Handel: Jephtha - Tim Mead, Rowan Pierce, Jeanine De Bique, Richard Egarr, Allan Clayton, Hilary Summers,
Cody Quattlebaum, Scottish Chamber Orchestra, SCO Choir - BBC Proms (Photo BBC / Chris Christodoulou)
This was a performance full of good things, which managed to transcend the limitations of the venue and bring out the strong drama in this most powerful of works. Jephtha is an intense, and difficult, piece (the reviews of the 2007 BBC Proms performance were none to complimentary), but rewarding in the extreme when it works. The virtue of this performance was its lack of dogmatism, the combination of period inflected style with experience modern performance technique, and soloists who brought out the humanity of the drama.

Update: Apologies, in the first version of this review, I managed to assume there was no organ. There was one, though perhaps the sound was a bit more discreet than I would have liked.

Elsewhere on this blog
  • The success of a competition is nothing more than the success and career development of the competitors: I chat to Lars Flæten, director of the Queen Sonja International Music Competition - interview
  • Zawazawa: recent works by Dai Fujikura (★★★½) - CD review
  • Noah Mosley and Elisabetta Campeti's Aurora at the Grimeborn Festival (★★★) - opera review
  • Less can sometimes be more: Verity Lane's The Crane at the Grimeborn Festival (★★★)  - opera review
  • Prom 47: A splendid Bruckner Eighth from the Leipzig Gewandhaus Orchestra under music director Andris Nelsons (★★★) - concert review
  • A spine tingling performance from Simone Victor in the title role of Bellini's Beatrice di Tenda at this London Bel Canto Festival showcase performance  (★★★½) - opera review
  • Final of the Queen Sonja International Music Competition in Oslo  - concert review  
  • A stage seven times the size of the Vienna State Opera: I chat to Daniel Serafin, artistic director of Oper im Steinbruch (Opera in the Quarry) in Austria  - interview
  • Intimate & highly engaging: Mari Eriksmoen & Sveinung Bjelland in recital at Oscarshall Palace, Oslo (★★★) - concert review
  • A tale of two violas: Imaginative viola duo disc with music associated with two 20th century viola greats (★★★½) - CD review
  • Bayreuth’s Tristan und Isolde was grand and convincing in every conceivable way harbouring a sting in its tail (★★★) - opera review
  • A provocative production in so many ways, Uwe Eric Laufenberg’s Parsifal was sensitively directed and performed by a brilliant cast (★★★) - opera review
  • Prom 35: ‘Pictured within’ – Birthday variations for M.C.B. (Martyn Brabbins' 60th birthday)  - concert review
  • Home

6 comments:

  1. I agree with all your comments, especially on the performers. I felt that on the whole speeds were marginally a little too fast for the vastness of the Albert Hall, and that the quartet was rushed and its pathos diminished. Handel also marks "Open thy marble jaws" con spirito ma non allegro. I am not sure, however, I would agree with referring to the cuts as discreet; by my estimate, the oratorio was deprived of thirty-five to forty minutes of music; the minuet in the overture, three choruses (particularly grievous) and three arias cut, da capos omitted in the duet, and two arias - the loss of the da capo in "His mighty arm" diminishes Jephtha's heroic stature. Donald Burrows in his Handel biography write that there is hardy a weak chorus or aria in the work - he is perhaps too generous to the last two arias. Perhaps the best solution would have been to cut the final three arias but otherwise given the text complete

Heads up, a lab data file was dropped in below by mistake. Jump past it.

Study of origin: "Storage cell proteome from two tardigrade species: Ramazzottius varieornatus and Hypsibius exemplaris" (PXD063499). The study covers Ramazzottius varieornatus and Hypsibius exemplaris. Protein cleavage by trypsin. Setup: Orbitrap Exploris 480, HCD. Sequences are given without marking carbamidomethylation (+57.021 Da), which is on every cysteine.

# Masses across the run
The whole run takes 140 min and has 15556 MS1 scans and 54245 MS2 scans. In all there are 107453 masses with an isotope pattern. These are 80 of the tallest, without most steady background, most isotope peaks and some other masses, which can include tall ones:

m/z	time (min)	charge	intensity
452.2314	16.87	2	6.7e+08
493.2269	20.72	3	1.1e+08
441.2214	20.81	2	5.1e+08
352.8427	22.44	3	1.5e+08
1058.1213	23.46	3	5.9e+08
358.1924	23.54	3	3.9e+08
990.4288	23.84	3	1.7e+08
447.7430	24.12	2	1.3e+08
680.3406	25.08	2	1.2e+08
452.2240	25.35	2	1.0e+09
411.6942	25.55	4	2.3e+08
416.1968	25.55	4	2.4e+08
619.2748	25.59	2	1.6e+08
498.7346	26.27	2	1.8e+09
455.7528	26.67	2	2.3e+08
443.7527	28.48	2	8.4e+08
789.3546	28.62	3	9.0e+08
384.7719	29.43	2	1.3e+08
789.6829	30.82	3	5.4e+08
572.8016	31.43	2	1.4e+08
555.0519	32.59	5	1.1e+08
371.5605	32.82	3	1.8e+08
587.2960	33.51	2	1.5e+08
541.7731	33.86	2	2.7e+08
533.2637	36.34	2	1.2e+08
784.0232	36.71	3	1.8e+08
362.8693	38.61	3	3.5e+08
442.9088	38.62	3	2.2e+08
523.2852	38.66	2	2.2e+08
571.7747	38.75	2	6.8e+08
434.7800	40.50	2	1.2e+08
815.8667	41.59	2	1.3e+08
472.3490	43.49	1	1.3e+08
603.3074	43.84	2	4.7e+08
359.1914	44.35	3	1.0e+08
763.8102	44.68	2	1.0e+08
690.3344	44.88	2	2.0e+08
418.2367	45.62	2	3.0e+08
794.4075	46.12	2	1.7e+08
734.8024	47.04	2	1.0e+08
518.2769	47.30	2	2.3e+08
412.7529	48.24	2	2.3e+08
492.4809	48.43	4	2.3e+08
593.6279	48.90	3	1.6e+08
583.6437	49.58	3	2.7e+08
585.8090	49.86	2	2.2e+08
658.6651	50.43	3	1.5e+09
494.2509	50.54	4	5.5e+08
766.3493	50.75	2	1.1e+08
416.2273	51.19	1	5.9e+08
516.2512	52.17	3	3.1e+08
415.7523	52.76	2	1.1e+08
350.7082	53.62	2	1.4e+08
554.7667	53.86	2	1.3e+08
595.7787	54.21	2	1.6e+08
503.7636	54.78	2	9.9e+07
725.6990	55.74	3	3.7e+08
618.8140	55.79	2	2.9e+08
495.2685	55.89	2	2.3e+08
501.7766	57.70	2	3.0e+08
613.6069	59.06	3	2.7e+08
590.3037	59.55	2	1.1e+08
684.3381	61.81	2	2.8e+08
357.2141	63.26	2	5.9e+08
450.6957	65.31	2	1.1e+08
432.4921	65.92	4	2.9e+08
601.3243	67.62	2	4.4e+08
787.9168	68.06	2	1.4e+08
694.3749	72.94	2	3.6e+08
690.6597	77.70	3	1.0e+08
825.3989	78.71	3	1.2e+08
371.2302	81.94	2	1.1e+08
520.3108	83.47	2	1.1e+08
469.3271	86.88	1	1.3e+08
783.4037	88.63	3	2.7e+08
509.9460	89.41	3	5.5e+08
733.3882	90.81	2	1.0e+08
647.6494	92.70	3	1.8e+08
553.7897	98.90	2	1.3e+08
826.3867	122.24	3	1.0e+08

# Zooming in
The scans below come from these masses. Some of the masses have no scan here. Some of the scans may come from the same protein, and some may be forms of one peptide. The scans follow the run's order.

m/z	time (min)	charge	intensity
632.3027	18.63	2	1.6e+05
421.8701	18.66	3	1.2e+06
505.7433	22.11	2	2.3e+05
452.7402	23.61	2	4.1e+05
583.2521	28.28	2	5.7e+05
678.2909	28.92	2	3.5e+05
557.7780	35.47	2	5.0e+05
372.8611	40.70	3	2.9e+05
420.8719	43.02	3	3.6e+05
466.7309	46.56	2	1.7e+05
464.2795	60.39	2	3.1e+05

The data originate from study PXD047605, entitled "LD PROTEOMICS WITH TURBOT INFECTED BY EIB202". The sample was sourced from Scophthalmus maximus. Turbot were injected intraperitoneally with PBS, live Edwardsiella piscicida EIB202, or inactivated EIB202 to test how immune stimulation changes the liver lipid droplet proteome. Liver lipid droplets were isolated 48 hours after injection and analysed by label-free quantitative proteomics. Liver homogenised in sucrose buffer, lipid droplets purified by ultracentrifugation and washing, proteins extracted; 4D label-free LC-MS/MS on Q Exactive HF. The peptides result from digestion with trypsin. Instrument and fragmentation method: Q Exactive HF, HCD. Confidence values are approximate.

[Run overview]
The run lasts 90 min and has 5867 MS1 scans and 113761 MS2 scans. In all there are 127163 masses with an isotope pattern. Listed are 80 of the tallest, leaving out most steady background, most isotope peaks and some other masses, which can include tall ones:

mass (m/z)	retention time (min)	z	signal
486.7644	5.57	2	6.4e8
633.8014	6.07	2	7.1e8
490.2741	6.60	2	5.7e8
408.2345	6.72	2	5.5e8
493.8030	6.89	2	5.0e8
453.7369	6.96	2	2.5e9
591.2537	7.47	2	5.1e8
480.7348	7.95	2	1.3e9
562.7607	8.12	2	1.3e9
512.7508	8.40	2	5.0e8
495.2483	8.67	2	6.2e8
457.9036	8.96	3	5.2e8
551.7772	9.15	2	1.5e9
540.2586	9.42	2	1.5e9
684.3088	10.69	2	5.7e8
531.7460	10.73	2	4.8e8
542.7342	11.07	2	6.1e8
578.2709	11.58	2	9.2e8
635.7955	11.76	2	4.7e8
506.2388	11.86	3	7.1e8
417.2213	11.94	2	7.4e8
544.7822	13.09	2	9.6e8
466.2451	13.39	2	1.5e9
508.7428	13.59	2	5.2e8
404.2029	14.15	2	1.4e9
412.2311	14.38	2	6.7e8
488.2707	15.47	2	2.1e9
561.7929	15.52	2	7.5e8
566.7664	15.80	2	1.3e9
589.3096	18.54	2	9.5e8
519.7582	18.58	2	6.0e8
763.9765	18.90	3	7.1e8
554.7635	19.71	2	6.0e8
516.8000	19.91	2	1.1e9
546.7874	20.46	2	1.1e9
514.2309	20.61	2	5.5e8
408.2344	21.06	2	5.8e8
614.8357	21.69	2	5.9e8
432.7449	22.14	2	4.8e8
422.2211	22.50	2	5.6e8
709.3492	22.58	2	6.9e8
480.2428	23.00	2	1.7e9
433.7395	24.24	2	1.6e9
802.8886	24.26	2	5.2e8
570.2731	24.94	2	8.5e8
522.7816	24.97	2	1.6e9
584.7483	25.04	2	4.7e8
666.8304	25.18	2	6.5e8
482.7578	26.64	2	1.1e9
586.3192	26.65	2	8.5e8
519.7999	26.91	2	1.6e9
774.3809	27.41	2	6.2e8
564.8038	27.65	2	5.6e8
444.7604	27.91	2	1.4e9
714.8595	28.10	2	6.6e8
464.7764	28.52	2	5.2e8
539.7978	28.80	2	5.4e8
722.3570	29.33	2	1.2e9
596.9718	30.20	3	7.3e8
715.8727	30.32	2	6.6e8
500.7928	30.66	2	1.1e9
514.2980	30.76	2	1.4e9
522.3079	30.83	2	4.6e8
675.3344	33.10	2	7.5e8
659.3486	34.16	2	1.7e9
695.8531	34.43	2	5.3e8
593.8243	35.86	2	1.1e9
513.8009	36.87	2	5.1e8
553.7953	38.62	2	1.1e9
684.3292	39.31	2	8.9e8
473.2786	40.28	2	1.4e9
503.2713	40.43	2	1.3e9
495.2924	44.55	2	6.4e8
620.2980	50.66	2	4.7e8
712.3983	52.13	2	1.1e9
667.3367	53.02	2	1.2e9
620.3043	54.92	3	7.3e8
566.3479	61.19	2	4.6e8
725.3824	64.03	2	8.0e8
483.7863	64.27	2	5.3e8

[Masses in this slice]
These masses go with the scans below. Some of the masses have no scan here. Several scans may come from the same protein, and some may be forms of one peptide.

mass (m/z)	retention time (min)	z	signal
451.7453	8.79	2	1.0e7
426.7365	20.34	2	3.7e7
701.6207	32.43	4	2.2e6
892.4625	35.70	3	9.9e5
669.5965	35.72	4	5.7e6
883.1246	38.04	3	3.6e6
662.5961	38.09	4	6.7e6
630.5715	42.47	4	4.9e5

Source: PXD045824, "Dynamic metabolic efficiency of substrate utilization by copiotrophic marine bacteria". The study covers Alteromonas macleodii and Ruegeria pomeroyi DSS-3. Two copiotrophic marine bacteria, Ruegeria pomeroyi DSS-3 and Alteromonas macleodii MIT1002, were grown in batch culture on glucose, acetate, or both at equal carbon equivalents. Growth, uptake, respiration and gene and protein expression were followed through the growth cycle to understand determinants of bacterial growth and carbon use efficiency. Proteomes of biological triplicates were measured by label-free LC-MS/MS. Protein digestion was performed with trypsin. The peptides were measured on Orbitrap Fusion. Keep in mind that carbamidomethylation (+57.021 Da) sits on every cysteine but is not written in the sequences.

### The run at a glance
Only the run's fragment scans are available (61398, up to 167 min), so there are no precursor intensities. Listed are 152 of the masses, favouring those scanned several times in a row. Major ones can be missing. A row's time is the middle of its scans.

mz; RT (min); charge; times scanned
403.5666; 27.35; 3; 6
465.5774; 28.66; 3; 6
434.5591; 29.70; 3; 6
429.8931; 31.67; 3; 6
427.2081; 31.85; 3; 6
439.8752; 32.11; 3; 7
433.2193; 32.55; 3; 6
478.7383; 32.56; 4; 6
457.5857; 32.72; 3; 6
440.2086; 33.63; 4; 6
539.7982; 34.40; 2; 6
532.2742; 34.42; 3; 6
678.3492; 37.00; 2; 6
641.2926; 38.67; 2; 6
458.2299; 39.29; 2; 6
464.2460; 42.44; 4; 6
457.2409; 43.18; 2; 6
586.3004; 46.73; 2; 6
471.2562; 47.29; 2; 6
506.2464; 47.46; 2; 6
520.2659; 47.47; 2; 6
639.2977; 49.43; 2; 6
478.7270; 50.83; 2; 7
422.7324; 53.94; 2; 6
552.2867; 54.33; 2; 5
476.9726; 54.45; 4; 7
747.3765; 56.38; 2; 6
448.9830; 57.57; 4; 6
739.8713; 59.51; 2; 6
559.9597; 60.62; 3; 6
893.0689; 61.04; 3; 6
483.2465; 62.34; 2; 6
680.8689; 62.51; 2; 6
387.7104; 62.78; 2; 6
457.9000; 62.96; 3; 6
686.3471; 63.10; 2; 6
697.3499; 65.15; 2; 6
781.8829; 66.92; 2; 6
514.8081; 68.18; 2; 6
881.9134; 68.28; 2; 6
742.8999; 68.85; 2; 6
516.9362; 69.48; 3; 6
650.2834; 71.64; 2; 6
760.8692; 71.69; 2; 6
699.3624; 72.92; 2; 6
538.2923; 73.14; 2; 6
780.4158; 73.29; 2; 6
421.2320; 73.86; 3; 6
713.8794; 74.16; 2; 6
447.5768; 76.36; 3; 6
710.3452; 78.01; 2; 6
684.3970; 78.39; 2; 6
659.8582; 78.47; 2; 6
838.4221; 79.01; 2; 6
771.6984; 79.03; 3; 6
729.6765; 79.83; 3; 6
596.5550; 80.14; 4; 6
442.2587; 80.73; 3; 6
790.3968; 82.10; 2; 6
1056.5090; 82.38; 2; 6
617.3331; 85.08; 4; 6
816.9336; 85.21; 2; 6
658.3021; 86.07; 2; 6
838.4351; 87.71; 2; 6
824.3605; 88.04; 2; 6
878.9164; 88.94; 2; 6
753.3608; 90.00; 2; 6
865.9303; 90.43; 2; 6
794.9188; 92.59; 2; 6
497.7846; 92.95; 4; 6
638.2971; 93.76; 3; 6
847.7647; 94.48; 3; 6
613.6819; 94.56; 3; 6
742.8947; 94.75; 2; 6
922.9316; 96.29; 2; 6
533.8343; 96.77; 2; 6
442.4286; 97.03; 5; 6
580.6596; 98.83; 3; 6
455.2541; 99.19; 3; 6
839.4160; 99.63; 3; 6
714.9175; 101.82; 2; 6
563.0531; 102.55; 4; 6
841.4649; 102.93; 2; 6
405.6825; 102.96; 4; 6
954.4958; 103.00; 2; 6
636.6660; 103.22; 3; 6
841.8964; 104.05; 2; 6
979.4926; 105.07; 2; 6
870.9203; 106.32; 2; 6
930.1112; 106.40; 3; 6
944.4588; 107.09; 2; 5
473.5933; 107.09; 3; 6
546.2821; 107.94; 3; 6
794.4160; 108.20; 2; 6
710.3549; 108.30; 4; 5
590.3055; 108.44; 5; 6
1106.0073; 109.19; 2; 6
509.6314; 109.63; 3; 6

Derek Spears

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  2. Better still to perform the work complete and as intended.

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  3. I agree - if cuts were felt to be needed, those were the cuts I would suggest. Perhaps if conductors heeded Winton Dean's words on gaps between numbers, and made the acts flow seamlessly, time might be saved but also the dramatic power of Handel would be considerably enhanced.
    DS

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  4. Agreed it seemed to me that taking the scalpel to arias like 'Up the dreadful steep ascending' is vandalism and the BBC did the same last year with Theodora. If the BBC was given the Night Watch and did not have a big enough room for it would they lop a bit off? Cutting Handel unbalances and distorts. Here we had world class performers who were not given the opportunity to present the oratorio as intended because it did not fit neatly into BBC schedules.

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    Replies
    1. Totally agree - and Israel in Egypt the year before was even worse when the greatest chorus and the loveliest aria were both cut. Is there someone at the BBC who thinks Handel is not in the same league as Bach, Mozart and Haydn? If time is an issue go for works like L'Allegro, Il Pensoroso ed Il Moderato and Alexander's Feast. The only Handel I really enjoyed at the Proms was McCreesh's Saul - and that was give complete. Handel's oratorios are long works but so is Tristan und Isolde and would the BBC dare cut that for the schedule?
      DS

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  5. There weren't 100 or near it in the chorus - only 58...